People found themselves falling through the gap in the ‘missing middle’ – ‘not sick enough’ to access clinical care, or ‘too sick’ to be treated outside a hospital.
The pandemic really drove home the need for mental health services you can access where and when you need them. Demand for mental health services has grown significantly since 2020, and it’s remained higher than pre‑pandemic levels as demonstrated by the number of active mental health consumers.
We promised Victorians we’d build our mental health system from the ground up, and that we’d implement every single recommendation from the Royal Commission. Implementing those recommendations will take a decade or more of reform – and across three Budgets, we've invested $5.7 billion to get on with it.
This year, we'll invest a further $776 million for critical bed‑based services, AOD services, infrastructure, earlier support in community mental health services and the roll‑out of the new Mental Health and Wellbeing Act.
Infrastructure to support better mental health
In response to the Royal Commission, we established a dedicated capital investment fund to provide the mental health infrastructure Victorians need.
This year, through the Mental Health Capital Fund, we’ll invest:
- $53 million for planning and development, including detailed design for Stage 3 of the redevelopment of the Thomas Embling Hospital.
- $10 million to upgrade infrastructure across a range of health services so they can keep delivering the services Victorians need most in their local communities.
These initiatives build on the record investment of $1.5 billion in previous budgets in mental health infrastructure in response to the Royal Commission.
We promised Victorians we’d build our mental health system from the ground up, and that's exactly what we're doing.
Better community mental health services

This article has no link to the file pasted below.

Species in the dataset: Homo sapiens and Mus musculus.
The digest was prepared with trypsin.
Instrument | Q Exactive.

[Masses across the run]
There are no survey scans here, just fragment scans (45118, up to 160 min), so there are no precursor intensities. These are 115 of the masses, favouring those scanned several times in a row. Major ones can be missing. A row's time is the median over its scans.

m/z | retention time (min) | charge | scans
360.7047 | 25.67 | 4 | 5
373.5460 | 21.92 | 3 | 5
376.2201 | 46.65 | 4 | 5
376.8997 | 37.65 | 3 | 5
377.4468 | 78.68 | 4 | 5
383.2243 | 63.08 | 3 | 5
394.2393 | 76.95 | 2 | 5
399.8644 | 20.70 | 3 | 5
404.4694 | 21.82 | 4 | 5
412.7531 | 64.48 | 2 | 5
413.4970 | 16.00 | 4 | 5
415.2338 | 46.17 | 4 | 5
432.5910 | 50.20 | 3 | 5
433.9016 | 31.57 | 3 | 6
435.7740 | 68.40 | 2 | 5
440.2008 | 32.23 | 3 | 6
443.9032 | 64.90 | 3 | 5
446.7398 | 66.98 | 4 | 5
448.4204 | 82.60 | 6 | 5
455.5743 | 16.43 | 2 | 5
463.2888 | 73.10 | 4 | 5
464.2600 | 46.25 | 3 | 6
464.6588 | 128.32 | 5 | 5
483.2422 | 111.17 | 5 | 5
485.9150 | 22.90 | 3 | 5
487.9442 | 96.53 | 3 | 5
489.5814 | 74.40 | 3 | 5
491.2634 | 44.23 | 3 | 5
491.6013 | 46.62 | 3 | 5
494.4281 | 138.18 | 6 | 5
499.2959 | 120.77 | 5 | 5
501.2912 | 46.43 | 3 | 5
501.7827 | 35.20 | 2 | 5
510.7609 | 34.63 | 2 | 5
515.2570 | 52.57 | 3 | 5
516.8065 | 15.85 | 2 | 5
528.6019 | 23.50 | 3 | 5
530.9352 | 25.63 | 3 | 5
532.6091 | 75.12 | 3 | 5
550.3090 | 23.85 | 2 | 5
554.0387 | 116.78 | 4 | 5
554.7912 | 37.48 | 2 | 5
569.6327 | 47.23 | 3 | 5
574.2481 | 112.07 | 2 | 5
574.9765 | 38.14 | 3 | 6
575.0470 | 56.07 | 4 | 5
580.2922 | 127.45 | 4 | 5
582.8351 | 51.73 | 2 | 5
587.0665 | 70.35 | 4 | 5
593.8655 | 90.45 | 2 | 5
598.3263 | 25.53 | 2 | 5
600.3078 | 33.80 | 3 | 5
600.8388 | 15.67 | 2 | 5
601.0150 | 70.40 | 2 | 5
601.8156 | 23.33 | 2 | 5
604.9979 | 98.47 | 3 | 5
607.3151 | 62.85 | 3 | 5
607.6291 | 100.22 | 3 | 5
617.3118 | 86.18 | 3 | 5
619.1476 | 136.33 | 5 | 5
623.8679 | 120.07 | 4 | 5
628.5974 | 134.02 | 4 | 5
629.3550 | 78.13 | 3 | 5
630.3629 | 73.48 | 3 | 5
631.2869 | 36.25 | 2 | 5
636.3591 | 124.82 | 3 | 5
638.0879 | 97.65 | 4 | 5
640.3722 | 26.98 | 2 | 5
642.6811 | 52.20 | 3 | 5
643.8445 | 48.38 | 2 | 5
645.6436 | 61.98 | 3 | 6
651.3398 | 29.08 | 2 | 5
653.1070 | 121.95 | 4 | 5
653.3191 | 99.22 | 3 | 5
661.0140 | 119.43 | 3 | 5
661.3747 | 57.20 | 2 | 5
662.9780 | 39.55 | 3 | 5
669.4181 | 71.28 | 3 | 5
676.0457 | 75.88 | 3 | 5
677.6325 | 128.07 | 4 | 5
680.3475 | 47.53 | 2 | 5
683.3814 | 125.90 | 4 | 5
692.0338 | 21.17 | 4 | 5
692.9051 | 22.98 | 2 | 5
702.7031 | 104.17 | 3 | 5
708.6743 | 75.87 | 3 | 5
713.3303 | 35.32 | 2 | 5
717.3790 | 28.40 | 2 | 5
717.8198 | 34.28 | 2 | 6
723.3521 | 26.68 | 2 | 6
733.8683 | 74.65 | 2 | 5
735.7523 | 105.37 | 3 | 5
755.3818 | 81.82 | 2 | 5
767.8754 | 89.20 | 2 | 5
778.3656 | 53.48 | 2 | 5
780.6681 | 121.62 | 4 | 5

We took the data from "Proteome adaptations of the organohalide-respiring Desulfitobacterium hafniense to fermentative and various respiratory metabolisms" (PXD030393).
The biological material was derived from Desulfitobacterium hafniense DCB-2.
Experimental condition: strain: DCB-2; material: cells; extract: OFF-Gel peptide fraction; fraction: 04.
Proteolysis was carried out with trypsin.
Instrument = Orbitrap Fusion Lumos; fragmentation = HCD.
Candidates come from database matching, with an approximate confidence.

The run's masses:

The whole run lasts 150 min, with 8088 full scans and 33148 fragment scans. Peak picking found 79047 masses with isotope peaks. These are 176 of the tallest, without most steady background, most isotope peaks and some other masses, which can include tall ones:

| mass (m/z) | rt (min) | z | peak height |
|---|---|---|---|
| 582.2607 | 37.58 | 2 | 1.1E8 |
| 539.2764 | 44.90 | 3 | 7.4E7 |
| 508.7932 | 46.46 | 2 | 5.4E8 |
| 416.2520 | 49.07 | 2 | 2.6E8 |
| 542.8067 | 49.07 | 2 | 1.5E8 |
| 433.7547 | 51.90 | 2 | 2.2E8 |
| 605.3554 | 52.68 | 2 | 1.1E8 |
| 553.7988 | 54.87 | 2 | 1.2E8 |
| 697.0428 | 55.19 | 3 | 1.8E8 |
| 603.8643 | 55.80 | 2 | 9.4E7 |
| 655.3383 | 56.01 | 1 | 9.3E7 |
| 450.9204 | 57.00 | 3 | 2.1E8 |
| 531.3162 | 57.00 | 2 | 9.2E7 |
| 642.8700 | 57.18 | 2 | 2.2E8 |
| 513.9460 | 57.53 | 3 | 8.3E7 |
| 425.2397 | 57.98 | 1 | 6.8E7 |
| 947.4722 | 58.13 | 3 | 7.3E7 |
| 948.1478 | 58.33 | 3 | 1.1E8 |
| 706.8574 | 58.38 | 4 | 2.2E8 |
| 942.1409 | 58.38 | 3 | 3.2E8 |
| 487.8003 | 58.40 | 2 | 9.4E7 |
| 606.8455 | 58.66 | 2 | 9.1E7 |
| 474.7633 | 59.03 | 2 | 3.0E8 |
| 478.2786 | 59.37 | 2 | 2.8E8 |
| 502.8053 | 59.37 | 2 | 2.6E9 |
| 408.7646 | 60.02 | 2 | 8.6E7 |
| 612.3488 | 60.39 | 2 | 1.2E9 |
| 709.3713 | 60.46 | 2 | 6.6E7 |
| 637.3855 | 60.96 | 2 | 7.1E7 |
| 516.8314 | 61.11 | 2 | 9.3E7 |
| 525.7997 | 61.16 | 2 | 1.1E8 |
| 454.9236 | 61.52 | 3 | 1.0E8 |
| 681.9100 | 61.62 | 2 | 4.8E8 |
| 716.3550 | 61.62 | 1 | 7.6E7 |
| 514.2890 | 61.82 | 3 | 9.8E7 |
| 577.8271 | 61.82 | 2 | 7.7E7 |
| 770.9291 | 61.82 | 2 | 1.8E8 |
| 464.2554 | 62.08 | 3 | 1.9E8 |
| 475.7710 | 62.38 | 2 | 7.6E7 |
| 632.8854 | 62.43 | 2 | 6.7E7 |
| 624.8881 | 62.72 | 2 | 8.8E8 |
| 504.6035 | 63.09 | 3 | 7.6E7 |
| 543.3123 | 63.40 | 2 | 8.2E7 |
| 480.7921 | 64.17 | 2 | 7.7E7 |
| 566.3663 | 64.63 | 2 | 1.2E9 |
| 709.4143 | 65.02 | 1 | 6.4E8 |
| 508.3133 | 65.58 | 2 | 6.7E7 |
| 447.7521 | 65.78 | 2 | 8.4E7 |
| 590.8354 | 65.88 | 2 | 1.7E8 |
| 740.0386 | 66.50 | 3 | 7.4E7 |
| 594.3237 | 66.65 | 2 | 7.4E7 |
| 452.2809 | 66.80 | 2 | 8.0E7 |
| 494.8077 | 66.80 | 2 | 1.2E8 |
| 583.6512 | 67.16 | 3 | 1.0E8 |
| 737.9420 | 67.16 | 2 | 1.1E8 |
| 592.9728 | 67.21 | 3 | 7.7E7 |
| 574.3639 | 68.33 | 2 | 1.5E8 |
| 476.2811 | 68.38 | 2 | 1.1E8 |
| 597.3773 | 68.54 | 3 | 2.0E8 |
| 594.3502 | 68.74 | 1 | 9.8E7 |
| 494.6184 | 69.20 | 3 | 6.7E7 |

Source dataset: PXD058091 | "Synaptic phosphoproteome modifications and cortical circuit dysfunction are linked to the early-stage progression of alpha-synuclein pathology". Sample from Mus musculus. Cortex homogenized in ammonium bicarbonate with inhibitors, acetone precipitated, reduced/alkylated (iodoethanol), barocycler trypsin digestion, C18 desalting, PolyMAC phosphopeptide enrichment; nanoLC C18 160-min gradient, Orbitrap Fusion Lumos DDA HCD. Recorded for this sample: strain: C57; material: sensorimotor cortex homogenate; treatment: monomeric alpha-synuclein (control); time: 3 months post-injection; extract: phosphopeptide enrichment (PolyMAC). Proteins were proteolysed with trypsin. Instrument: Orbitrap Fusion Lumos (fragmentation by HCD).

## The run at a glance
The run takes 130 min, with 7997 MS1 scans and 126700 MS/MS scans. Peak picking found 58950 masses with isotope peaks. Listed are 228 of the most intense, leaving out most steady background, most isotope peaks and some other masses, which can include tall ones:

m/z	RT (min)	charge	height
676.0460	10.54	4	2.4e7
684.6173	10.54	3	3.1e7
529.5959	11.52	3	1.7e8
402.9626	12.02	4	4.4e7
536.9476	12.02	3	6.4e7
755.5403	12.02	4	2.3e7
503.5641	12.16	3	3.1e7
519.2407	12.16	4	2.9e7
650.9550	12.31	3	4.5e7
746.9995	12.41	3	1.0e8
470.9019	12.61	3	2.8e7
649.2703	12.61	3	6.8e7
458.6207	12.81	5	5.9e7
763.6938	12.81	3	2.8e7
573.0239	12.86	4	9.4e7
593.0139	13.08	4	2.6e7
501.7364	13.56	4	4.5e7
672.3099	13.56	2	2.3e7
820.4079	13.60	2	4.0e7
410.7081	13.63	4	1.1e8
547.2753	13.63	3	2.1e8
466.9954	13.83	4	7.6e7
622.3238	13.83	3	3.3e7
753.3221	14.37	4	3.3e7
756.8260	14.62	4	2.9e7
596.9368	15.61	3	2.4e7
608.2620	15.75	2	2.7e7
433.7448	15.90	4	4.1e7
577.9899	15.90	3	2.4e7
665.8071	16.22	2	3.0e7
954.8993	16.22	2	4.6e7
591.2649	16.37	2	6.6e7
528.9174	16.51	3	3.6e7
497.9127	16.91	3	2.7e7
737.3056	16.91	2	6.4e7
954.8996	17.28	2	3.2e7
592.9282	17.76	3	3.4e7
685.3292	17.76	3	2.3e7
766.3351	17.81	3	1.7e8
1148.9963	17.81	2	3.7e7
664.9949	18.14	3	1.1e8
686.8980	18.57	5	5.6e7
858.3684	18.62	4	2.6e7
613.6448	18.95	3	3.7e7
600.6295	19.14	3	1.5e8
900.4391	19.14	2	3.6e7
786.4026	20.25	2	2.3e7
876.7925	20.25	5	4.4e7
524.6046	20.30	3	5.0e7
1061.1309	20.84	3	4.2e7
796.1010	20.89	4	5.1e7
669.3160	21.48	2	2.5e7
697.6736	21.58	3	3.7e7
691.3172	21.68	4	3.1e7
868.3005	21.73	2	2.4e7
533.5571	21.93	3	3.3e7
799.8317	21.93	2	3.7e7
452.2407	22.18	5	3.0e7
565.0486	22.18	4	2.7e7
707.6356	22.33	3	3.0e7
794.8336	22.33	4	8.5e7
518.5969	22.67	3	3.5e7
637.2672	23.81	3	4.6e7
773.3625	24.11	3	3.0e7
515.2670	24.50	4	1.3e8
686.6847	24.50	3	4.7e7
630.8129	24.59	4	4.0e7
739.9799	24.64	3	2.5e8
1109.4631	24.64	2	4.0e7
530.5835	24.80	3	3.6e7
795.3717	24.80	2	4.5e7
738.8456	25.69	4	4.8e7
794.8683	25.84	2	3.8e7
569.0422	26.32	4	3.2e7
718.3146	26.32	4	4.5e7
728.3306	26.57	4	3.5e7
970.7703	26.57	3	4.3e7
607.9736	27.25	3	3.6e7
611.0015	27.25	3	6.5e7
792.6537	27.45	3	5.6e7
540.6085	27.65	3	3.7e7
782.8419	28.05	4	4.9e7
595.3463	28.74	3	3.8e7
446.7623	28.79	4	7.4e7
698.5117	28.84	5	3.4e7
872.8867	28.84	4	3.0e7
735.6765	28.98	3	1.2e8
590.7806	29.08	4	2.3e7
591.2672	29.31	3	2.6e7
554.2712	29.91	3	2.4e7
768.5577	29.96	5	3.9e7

The Royal Commission told us that when it came to accessing care, some Victorians don’t know where to turn, or who to turn to.
That's why in 2021‑22, we invested $264 million in local care, providing a ‘front door’ for Victorians to get the help they need with Mental Health and Wellbeing Locals (Wellbeing Locals). Local Services focus on early intervention, ensuring Victorians get the care they need much sooner and much closer to their families and communities.
The first six of them are now open, and another 21 are already funded and underway.
In this Budget, we’re investing $91 million to begin work on three new Wellbeing Locals in Northcote, Leongatha and Narre Warren and continue delivery of other community based services. This funding will also kickstart planning on another 20 Wellbeing Locals – bringing us another step closer to delivering on our promise to build 50 across Victoria.
It's estimated each ongoing Wellbeing Locals will generate economic and fiscal benefits of more than $70 million within a decade.
We are also investing $81 million to expand specialist forensic mental health services for Victorians with mental health conditions, to improve their wellbeing and help them stay out of the justice system.
Our mental health and wellbeing system
The Royal Commission recommended we replace the former Mental Health Act 2014 with a new, fit‑for‑purpose Mental Health and Wellbeing Act that serves as the foundation for a world‑class mental health and wellbeing system.
The new Act, which comes into effect on 1 September 2023, will support an integrated, contemporary and adaptable mental health system – one that places lived experience at its heart. It also underpins the expansion of the mental health workforce, supporting the dedicated professionals who care for Victorians every day.
Funding in this Budget will support:
- The Mental Health and Wellbeing Commission, which will provide stronger leadership, oversight and accountability.
- The next stage of operations for the Victorian Collaborative Centre for Mental Health and Wellbeing, supporting mental health research, services and workforce development.
- The operations of the Office of the Chief Psychiatrist and the Mental Health Tribunal to uphold quality and safety, and protect the rights and dignity of people with mental illness.
- Ongoing legislative reform and evaluation to support a strong and evidence‑based legislative framework.
Reviewed 21 May 2023